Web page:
While everyone agrees that recycling is excellent for the environment, the less obvious items are often overlooked.
Many consumers would not think twice about the liners that absorb the liquids, juices or blood from the packaged foodstuffs they purchase, yet none of these can be recycled.
Bob Cork Agencies, however, offers absorbent liners that are compostable, where others will not. These liners have also been certified safe by European Union testing standards and approved by the US Food and Drug Administration.
Conventional pads comprise a petrochemical derived plastic which requires a timely photodegration process to reduce this plastic into microscopic synthetic granules. Since these pads are not recyclable they usually end up in landfills as they cannot be composted.
So the problem with conventional absorbent liners is that they are not suitable for home and industrial composting or landfills, yet ultimately end up in these landfills as consumers dispose of them in their general waste.
Our absorbent liners are 100% organic as they comprise an absorbent paper pulp “fluff” in the centre that is sandwiched between perforated compostable bio films – strong general-purpose film that boasts superb sealability and excellent conversion performance suitable for a broad range of applications.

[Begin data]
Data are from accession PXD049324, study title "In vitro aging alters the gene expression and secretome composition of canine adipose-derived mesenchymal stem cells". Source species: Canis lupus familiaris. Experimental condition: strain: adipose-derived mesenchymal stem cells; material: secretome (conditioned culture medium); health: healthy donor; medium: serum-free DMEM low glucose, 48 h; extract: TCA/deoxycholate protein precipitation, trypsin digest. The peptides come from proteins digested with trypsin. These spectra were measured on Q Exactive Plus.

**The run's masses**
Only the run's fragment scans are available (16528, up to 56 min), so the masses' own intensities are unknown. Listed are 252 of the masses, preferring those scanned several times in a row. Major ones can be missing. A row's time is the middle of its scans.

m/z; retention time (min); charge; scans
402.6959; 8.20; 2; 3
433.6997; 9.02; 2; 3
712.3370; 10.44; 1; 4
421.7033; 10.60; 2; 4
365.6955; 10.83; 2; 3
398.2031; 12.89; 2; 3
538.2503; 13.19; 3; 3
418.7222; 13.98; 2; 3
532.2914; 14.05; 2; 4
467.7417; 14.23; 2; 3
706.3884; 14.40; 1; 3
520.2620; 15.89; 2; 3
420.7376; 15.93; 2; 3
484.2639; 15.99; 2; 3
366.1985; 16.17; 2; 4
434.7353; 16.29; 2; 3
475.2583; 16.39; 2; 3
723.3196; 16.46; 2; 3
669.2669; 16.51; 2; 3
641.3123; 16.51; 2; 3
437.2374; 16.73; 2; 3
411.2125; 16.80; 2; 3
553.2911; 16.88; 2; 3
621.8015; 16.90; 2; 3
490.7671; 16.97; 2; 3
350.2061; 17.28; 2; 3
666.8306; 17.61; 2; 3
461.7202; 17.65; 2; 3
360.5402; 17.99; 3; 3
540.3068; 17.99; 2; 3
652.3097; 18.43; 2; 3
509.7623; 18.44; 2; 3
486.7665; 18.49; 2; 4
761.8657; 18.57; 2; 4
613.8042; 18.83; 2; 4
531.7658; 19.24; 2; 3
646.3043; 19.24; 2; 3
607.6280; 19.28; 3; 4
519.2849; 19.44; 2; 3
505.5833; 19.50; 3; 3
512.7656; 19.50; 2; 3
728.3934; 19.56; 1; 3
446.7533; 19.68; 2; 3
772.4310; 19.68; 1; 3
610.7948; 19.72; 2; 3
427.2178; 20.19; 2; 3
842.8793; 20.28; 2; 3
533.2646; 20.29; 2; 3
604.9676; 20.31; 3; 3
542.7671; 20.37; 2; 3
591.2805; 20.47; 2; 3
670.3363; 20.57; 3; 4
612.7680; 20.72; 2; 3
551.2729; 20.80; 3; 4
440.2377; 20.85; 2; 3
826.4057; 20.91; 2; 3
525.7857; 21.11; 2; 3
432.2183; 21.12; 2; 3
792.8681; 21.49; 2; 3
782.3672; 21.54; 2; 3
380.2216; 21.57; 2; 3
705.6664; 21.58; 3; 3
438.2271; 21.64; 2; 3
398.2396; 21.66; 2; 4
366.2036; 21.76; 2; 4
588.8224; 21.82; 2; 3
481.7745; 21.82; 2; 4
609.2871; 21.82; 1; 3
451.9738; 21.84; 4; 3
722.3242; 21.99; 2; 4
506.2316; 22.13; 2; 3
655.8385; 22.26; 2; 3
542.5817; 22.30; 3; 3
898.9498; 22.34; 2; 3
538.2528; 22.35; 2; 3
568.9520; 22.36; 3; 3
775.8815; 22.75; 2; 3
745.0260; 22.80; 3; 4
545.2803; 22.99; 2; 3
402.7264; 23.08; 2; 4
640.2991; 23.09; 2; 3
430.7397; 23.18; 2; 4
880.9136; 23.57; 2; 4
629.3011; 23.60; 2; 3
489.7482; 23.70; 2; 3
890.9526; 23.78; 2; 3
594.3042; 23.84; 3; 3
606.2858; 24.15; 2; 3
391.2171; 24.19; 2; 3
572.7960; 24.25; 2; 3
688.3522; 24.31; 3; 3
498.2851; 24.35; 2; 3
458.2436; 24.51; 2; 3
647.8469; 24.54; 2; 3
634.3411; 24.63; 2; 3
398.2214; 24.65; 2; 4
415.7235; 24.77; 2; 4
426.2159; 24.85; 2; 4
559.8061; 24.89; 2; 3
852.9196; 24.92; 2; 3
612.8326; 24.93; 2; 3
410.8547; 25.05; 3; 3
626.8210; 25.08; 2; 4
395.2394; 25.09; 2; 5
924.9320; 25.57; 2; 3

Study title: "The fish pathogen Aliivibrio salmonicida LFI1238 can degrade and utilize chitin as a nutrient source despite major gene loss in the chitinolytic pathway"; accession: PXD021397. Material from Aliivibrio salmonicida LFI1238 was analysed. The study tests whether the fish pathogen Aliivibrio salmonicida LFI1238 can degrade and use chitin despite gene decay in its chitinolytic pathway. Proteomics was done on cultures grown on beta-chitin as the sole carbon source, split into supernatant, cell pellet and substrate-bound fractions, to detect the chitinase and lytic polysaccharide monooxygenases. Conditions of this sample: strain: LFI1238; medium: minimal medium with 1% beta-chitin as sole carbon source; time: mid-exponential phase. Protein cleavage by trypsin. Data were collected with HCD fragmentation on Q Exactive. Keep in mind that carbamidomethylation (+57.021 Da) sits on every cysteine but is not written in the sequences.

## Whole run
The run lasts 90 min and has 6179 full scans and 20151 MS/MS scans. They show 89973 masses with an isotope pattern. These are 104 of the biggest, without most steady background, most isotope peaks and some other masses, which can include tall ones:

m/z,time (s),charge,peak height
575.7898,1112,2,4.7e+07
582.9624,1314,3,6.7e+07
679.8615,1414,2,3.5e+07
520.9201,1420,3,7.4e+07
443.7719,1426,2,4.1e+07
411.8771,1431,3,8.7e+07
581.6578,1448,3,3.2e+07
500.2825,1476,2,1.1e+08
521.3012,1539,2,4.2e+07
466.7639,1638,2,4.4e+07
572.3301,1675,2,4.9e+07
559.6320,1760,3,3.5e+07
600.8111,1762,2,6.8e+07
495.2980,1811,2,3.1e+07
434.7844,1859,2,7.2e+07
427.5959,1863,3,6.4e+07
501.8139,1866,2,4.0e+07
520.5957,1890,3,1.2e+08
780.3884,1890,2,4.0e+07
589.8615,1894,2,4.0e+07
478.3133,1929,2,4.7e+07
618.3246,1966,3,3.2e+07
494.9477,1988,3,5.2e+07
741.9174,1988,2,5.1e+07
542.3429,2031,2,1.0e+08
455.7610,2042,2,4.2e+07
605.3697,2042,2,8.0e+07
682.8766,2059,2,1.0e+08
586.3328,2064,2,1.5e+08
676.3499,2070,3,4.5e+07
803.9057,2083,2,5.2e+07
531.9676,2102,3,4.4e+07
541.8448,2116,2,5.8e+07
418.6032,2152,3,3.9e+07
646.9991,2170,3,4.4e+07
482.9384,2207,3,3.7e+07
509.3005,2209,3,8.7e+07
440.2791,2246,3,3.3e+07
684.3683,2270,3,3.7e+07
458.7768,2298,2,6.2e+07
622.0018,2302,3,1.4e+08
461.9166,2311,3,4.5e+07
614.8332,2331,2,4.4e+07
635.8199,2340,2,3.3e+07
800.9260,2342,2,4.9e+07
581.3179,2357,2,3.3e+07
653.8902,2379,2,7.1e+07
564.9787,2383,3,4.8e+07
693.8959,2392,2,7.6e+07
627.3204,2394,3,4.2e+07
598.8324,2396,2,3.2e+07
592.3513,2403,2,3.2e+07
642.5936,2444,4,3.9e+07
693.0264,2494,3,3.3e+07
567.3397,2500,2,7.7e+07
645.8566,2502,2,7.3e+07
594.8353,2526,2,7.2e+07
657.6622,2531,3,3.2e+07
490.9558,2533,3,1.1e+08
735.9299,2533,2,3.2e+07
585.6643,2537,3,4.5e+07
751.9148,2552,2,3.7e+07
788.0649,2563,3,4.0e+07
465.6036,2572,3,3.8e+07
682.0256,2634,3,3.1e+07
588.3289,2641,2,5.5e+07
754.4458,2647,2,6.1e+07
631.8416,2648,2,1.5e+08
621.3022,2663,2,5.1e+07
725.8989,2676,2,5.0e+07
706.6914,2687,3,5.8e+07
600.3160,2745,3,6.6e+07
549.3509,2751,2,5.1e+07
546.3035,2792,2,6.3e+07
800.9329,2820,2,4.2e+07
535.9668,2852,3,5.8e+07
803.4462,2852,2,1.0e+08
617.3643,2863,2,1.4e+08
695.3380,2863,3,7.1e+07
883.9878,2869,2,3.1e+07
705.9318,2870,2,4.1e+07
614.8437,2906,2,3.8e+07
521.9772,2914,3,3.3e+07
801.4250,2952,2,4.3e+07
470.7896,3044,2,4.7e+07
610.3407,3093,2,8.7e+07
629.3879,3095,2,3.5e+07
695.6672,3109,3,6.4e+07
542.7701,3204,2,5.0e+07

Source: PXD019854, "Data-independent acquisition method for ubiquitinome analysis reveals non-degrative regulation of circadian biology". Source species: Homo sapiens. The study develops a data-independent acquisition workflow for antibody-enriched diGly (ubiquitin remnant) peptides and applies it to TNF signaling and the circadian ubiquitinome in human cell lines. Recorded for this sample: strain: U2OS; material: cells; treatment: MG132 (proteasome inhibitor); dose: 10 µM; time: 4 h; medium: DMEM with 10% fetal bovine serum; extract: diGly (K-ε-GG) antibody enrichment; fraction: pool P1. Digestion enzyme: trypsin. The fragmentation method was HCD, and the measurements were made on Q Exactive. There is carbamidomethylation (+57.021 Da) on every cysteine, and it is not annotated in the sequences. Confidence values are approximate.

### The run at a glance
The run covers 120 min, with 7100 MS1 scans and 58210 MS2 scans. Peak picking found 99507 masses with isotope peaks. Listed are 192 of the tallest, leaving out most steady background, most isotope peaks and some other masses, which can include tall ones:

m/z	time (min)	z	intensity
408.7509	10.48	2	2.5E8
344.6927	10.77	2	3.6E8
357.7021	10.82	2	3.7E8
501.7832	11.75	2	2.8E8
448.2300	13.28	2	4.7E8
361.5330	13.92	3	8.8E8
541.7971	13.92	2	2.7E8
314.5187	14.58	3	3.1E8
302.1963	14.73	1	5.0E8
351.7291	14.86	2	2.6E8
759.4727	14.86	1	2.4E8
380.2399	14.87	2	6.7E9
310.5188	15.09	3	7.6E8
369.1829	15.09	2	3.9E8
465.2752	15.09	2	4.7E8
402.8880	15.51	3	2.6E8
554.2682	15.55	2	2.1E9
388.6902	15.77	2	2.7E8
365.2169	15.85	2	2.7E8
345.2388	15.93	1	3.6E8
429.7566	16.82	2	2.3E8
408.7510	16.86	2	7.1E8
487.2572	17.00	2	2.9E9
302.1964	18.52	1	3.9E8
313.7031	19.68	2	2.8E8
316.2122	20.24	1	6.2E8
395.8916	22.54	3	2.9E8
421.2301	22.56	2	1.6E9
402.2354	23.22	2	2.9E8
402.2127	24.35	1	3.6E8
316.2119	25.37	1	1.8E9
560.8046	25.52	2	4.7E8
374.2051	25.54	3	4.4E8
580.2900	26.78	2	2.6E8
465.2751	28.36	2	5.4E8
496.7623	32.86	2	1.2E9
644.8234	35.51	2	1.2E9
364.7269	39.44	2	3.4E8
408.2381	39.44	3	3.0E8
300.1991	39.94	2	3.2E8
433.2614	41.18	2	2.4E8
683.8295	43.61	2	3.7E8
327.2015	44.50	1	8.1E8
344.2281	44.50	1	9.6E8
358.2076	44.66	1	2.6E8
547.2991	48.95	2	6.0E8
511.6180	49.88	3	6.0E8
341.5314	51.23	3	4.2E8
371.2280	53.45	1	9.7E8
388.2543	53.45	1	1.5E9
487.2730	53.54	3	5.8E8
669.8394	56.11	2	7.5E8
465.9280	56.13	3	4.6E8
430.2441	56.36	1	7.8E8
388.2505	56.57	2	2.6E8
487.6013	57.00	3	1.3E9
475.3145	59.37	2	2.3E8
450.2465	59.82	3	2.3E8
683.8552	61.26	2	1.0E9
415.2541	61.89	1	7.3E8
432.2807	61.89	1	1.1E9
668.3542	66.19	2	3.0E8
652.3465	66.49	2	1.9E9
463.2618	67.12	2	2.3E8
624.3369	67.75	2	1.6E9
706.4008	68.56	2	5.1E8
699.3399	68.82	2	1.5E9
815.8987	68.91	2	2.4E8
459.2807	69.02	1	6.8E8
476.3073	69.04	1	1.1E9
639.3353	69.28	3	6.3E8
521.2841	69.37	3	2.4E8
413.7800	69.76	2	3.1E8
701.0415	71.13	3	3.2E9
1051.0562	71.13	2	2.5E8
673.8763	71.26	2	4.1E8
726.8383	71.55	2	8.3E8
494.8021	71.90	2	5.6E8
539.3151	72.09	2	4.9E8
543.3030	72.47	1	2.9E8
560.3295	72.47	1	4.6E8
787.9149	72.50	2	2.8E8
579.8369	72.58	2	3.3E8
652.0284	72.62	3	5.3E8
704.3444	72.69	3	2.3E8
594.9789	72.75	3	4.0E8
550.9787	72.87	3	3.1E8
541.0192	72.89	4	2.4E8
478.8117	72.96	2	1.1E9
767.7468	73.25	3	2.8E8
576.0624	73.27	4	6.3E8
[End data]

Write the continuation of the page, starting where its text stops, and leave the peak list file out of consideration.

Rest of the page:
Thanks to this bio film outer, the entire product, including the purged substances, are compostable and decomposes in the event they end up in landfills, will breakdown quicker than conventional liners.
Furthermore, the size of the perforations in the bio film prevents the meat, poultry and fresh produce from drying out, allowing the foodstuffs to retain surface moisture.
A compostable field test conducted on the pads in Cape Town at an industrial composting facility shows the effectiveness of the liners.
On Day 1 of the study, the absorbent pads were added to a two-day-old windrow (compost mix) with a temperature of 67.5°C and a moisture content of 43%.
When the product was inspected again on Day 13, researchers found that the materials had started to compost and shrink in size due to the temperature and moisture in the windrow. The pads were then placed back into the windrow at temperatures between 60°C and 65°C and moisture content of between 45 and 48%.
Day 19 showed the liners were composting well and only six days later, they showed signs of breaking down rapidly.
This and other studies have proved that whether the foodstuff is red meat, chicken, fish, fruit or vegetables, the liner is compostable.
A win for retailers, customers and most importantly, the environment.